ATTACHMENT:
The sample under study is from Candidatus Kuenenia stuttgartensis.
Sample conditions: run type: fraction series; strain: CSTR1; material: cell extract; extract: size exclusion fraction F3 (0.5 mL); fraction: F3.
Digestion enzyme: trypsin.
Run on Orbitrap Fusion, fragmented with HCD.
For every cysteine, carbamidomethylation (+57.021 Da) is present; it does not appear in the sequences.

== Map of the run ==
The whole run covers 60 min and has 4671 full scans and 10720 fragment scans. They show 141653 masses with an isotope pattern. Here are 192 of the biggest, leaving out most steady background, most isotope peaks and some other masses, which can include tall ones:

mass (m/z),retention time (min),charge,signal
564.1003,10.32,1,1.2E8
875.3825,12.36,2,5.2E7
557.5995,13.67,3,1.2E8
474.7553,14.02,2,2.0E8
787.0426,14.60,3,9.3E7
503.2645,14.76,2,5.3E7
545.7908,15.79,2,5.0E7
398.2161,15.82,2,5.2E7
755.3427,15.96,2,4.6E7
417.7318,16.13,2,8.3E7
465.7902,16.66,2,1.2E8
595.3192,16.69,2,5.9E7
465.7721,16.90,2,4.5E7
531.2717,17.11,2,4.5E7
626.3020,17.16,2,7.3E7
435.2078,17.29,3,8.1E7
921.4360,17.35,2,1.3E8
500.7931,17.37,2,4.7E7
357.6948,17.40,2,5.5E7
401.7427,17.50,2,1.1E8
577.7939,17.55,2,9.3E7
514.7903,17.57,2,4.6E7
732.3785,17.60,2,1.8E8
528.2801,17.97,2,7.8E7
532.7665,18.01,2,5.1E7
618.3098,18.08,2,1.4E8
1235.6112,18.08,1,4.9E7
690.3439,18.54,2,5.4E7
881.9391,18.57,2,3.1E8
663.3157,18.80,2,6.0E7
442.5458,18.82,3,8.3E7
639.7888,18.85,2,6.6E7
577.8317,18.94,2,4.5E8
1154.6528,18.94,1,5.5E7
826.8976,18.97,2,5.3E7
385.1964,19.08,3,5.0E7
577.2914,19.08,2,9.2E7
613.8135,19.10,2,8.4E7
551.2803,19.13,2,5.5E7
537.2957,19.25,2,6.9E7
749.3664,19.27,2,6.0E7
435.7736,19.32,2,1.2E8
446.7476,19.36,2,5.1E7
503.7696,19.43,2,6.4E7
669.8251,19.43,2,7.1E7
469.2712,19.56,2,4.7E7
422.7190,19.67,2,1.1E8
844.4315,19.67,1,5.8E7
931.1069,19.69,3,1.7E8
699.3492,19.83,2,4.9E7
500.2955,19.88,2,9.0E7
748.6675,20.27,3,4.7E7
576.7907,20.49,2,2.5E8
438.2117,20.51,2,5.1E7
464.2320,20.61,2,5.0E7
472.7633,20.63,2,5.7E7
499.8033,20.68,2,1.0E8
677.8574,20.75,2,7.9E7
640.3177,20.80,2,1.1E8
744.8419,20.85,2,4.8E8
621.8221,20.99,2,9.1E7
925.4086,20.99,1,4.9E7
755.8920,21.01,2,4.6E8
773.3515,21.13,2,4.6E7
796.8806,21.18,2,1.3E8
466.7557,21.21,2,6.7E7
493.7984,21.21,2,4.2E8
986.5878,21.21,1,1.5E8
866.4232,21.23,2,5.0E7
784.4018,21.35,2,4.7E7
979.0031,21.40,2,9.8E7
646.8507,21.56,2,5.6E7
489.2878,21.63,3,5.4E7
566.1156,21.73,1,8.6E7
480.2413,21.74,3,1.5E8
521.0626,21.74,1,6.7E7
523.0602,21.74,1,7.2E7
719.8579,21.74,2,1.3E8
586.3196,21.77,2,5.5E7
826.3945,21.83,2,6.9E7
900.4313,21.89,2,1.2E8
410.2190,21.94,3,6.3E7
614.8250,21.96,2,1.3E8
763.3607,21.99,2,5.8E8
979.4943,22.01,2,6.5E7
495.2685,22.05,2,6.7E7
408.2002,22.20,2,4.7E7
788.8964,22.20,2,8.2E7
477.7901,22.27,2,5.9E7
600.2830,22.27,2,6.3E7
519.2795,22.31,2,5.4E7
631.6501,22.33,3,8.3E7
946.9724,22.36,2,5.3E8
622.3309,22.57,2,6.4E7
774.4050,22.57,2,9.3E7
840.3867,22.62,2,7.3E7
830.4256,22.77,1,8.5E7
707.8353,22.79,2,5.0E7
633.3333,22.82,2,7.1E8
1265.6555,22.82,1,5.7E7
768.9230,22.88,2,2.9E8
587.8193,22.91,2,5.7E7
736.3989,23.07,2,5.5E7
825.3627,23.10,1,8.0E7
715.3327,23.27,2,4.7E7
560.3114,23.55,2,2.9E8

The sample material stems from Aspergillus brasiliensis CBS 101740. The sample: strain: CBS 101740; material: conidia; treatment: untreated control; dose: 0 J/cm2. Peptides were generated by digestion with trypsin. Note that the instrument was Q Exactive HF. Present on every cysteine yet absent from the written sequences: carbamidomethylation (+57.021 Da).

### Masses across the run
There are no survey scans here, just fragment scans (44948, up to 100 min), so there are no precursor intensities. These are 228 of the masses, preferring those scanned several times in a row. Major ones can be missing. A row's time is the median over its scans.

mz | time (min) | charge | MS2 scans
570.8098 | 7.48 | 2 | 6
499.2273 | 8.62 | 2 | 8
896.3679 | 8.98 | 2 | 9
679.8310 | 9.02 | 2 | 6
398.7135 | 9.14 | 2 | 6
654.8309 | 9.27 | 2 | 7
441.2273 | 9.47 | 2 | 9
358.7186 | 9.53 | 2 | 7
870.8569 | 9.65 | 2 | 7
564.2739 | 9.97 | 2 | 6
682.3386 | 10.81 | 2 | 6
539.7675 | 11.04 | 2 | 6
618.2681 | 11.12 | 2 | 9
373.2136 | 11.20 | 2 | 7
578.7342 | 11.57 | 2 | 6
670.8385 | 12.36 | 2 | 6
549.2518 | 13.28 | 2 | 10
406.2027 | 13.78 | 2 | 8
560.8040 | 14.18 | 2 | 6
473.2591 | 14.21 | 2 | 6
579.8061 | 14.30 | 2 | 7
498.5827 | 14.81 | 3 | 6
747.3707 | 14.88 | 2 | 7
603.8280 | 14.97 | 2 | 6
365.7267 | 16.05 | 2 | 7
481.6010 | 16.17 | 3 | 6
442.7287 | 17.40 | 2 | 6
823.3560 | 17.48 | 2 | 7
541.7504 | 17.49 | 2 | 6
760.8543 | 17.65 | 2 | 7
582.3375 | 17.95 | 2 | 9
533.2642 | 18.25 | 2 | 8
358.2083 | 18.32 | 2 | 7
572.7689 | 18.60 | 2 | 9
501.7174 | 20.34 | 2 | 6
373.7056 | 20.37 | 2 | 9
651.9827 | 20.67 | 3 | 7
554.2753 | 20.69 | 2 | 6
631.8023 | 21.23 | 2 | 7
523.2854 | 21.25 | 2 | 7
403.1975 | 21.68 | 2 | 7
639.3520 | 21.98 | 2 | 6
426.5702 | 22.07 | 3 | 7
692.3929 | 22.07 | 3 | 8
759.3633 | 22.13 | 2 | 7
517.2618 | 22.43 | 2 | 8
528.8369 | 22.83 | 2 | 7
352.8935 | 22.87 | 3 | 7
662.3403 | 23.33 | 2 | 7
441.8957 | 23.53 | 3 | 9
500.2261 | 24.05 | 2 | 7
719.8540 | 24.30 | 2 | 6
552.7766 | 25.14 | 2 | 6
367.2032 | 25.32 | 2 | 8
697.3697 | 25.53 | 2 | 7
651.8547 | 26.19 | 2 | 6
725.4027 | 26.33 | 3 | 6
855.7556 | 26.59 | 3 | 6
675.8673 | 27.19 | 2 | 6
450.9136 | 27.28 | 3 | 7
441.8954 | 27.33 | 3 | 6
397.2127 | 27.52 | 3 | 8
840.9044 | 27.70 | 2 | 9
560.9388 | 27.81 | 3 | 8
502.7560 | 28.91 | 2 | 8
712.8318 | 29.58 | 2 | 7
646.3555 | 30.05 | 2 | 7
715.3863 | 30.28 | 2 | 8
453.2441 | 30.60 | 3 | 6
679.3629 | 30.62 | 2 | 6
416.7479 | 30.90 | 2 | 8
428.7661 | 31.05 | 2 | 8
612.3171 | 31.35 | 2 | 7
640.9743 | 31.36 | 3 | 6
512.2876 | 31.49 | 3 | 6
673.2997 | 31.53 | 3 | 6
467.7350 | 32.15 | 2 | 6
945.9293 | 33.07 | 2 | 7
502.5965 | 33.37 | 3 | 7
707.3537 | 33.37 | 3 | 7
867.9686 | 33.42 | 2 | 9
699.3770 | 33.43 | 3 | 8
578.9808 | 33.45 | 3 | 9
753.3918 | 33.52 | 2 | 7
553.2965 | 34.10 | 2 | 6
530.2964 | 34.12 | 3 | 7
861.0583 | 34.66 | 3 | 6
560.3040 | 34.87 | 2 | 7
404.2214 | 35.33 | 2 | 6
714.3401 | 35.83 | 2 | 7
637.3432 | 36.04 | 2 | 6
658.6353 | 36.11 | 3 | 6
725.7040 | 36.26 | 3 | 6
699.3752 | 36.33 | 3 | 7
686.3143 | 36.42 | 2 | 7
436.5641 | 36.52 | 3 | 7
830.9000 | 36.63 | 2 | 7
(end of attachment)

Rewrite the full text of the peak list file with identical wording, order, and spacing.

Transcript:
The sample under study is from Candidatus Kuenenia stuttgartensis.
Sample conditions: run type: fraction series; strain: CSTR1; material: cell extract; extract: size exclusion fraction F3 (0.5 mL); fraction: F3.
Digestion enzyme: trypsin.
Run on Orbitrap Fusion, fragmented with HCD.
For every cysteine, carbamidomethylation (+57.021 Da) is present; it does not appear in the sequences.

== Map of the run ==
The whole run covers 60 min and has 4671 full scans and 10720 fragment scans. They show 141653 masses with an isotope pattern. Here are 192 of the biggest, leaving out most steady background, most isotope peaks and some other masses, which can include tall ones:

mass (m/z),retention time (min),charge,signal
564.1003,10.32,1,1.2E8
875.3825,12.36,2,5.2E7
557.5995,13.67,3,1.2E8
474.7553,14.02,2,2.0E8
787.0426,14.60,3,9.3E7
503.2645,14.76,2,5.3E7
545.7908,15.79,2,5.0E7
398.2161,15.82,2,5.2E7
755.3427,15.96,2,4.6E7
417.7318,16.13,2,8.3E7
465.7902,16.66,2,1.2E8
595.3192,16.69,2,5.9E7
465.7721,16.90,2,4.5E7
531.2717,17.11,2,4.5E7
626.3020,17.16,2,7.3E7
435.2078,17.29,3,8.1E7
921.4360,17.35,2,1.3E8
500.7931,17.37,2,4.7E7
357.6948,17.40,2,5.5E7
401.7427,17.50,2,1.1E8
577.7939,17.55,2,9.3E7
514.7903,17.57,2,4.6E7
732.3785,17.60,2,1.8E8
528.2801,17.97,2,7.8E7
532.7665,18.01,2,5.1E7
618.3098,18.08,2,1.4E8
1235.6112,18.08,1,4.9E7
690.3439,18.54,2,5.4E7
881.9391,18.57,2,3.1E8
663.3157,18.80,2,6.0E7
442.5458,18.82,3,8.3E7
639.7888,18.85,2,6.6E7
577.8317,18.94,2,4.5E8
1154.6528,18.94,1,5.5E7
826.8976,18.97,2,5.3E7
385.1964,19.08,3,5.0E7
577.2914,19.08,2,9.2E7
613.8135,19.10,2,8.4E7
551.2803,19.13,2,5.5E7
537.2957,19.25,2,6.9E7
749.3664,19.27,2,6.0E7
435.7736,19.32,2,1.2E8
446.7476,19.36,2,5.1E7
503.7696,19.43,2,6.4E7
669.8251,19.43,2,7.1E7
469.2712,19.56,2,4.7E7
422.7190,19.67,2,1.1E8
844.4315,19.67,1,5.8E7
931.1069,19.69,3,1.7E8
699.3492,19.83,2,4.9E7
500.2955,19.88,2,9.0E7
748.6675,20.27,3,4.7E7
576.7907,20.49,2,2.5E8
438.2117,20.51,2,5.1E7
464.2320,20.61,2,5.0E7
472.7633,20.63,2,5.7E7
499.8033,20.68,2,1.0E8
677.8574,20.75,2,7.9E7
640.3177,20.80,2,1.1E8
744.8419,20.85,2,4.8E8
621.8221,20.99,2,9.1E7
925.4086,20.99,1,4.9E7
755.8920,21.01,2,4.6E8
773.3515,21.13,2,4.6E7
796.8806,21.18,2,1.3E8
466.7557,21.21,2,6.7E7
493.7984,21.21,2,4.2E8
986.5878,21.21,1,1.5E8
866.4232,21.23,2,5.0E7
784.4018,21.35,2,4.7E7
979.0031,21.40,2,9.8E7
646.8507,21.56,2,5.6E7
489.2878,21.63,3,5.4E7
566.1156,21.73,1,8.6E7
480.2413,21.74,3,1.5E8
521.0626,21.74,1,6.7E7
523.0602,21.74,1,7.2E7
719.8579,21.74,2,1.3E8
586.3196,21.77,2,5.5E7
826.3945,21.83,2,6.9E7
900.4313,21.89,2,1.2E8
410.2190,21.94,3,6.3E7
614.8250,21.96,2,1.3E8
763.3607,21.99,2,5.8E8
979.4943,22.01,2,6.5E7
495.2685,22.05,2,6.7E7
408.2002,22.20,2,4.7E7
788.8964,22.20,2,8.2E7
477.7901,22.27,2,5.9E7
600.2830,22.27,2,6.3E7
519.2795,22.31,2,5.4E7
631.6501,22.33,3,8.3E7
946.9724,22.36,2,5.3E8
622.3309,22.57,2,6.4E7
774.4050,22.57,2,9.3E7
840.3867,22.62,2,7.3E7
830.4256,22.77,1,8.5E7
707.8353,22.79,2,5.0E7
633.3333,22.82,2,7.1E8
1265.6555,22.82,1,5.7E7
768.9230,22.88,2,2.9E8
587.8193,22.91,2,5.7E7
736.3989,23.07,2,5.5E7
825.3627,23.10,1,8.0E7
715.3327,23.27,2,4.7E7
560.3114,23.55,2,2.9E8

The sample material stems from Aspergillus brasiliensis CBS 101740. The sample: strain: CBS 101740; material: conidia; treatment: untreated control; dose: 0 J/cm2. Peptides were generated by digestion with trypsin. Note that the instrument was Q Exactive HF. Present on every cysteine yet absent from the written sequences: carbamidomethylation (+57.021 Da).

### Masses across the run
There are no survey scans here, just fragment scans (44948, up to 100 min), so there are no precursor intensities. These are 228 of the masses, preferring those scanned several times in a row. Major ones can be missing. A row's time is the median over its scans.

mz | time (min) | charge | MS2 scans
570.8098 | 7.48 | 2 | 6
499.2273 | 8.62 | 2 | 8
896.3679 | 8.98 | 2 | 9
679.8310 | 9.02 | 2 | 6
398.7135 | 9.14 | 2 | 6
654.8309 | 9.27 | 2 | 7
441.2273 | 9.47 | 2 | 9
358.7186 | 9.53 | 2 | 7
870.8569 | 9.65 | 2 | 7
564.2739 | 9.97 | 2 | 6
682.3386 | 10.81 | 2 | 6
539.7675 | 11.04 | 2 | 6
618.2681 | 11.12 | 2 | 9
373.2136 | 11.20 | 2 | 7
578.7342 | 11.57 | 2 | 6
670.8385 | 12.36 | 2 | 6
549.2518 | 13.28 | 2 | 10
406.2027 | 13.78 | 2 | 8
560.8040 | 14.18 | 2 | 6
473.2591 | 14.21 | 2 | 6
579.8061 | 14.30 | 2 | 7
498.5827 | 14.81 | 3 | 6
747.3707 | 14.88 | 2 | 7
603.8280 | 14.97 | 2 | 6
365.7267 | 16.05 | 2 | 7
481.6010 | 16.17 | 3 | 6
442.7287 | 17.40 | 2 | 6
823.3560 | 17.48 | 2 | 7
541.7504 | 17.49 | 2 | 6
760.8543 | 17.65 | 2 | 7
582.3375 | 17.95 | 2 | 9
533.2642 | 18.25 | 2 | 8
358.2083 | 18.32 | 2 | 7
572.7689 | 18.60 | 2 | 9
501.7174 | 20.34 | 2 | 6
373.7056 | 20.37 | 2 | 9
651.9827 | 20.67 | 3 | 7
554.2753 | 20.69 | 2 | 6
631.8023 | 21.23 | 2 | 7
523.2854 | 21.25 | 2 | 7
403.1975 | 21.68 | 2 | 7
639.3520 | 21.98 | 2 | 6
426.5702 | 22.07 | 3 | 7
692.3929 | 22.07 | 3 | 8
759.3633 | 22.13 | 2 | 7
517.2618 | 22.43 | 2 | 8
528.8369 | 22.83 | 2 | 7
352.8935 | 22.87 | 3 | 7
662.3403 | 23.33 | 2 | 7
441.8957 | 23.53 | 3 | 9
500.2261 | 24.05 | 2 | 7
719.8540 | 24.30 | 2 | 6
552.7766 | 25.14 | 2 | 6
367.2032 | 25.32 | 2 | 8
697.3697 | 25.53 | 2 | 7
651.8547 | 26.19 | 2 | 6
725.4027 | 26.33 | 3 | 6
855.7556 | 26.59 | 3 | 6
675.8673 | 27.19 | 2 | 6
450.9136 | 27.28 | 3 | 7
441.8954 | 27.33 | 3 | 6
397.2127 | 27.52 | 3 | 8
840.9044 | 27.70 | 2 | 9
560.9388 | 27.81 | 3 | 8
502.7560 | 28.91 | 2 | 8
712.8318 | 29.58 | 2 | 7
646.3555 | 30.05 | 2 | 7
715.3863 | 30.28 | 2 | 8
453.2441 | 30.60 | 3 | 6
679.3629 | 30.62 | 2 | 6
416.7479 | 30.90 | 2 | 8
428.7661 | 31.05 | 2 | 8
612.3171 | 31.35 | 2 | 7
640.9743 | 31.36 | 3 | 6
512.2876 | 31.49 | 3 | 6
673.2997 | 31.53 | 3 | 6
467.7350 | 32.15 | 2 | 6
945.9293 | 33.07 | 2 | 7
502.5965 | 33.37 | 3 | 7
707.3537 | 33.37 | 3 | 7
867.9686 | 33.42 | 2 | 9
699.3770 | 33.43 | 3 | 8
578.9808 | 33.45 | 3 | 9
753.3918 | 33.52 | 2 | 7
553.2965 | 34.10 | 2 | 6
530.2964 | 34.12 | 3 | 7
861.0583 | 34.66 | 3 | 6
560.3040 | 34.87 | 2 | 7
404.2214 | 35.33 | 2 | 6
714.3401 | 35.83 | 2 | 7
637.3432 | 36.04 | 2 | 6
658.6353 | 36.11 | 3 | 6
725.7040 | 36.26 | 3 | 6
699.3752 | 36.33 | 3 | 7
686.3143 | 36.42 | 2 | 7
436.5641 | 36.52 | 3 | 7
830.9000 | 36.63 | 2 | 7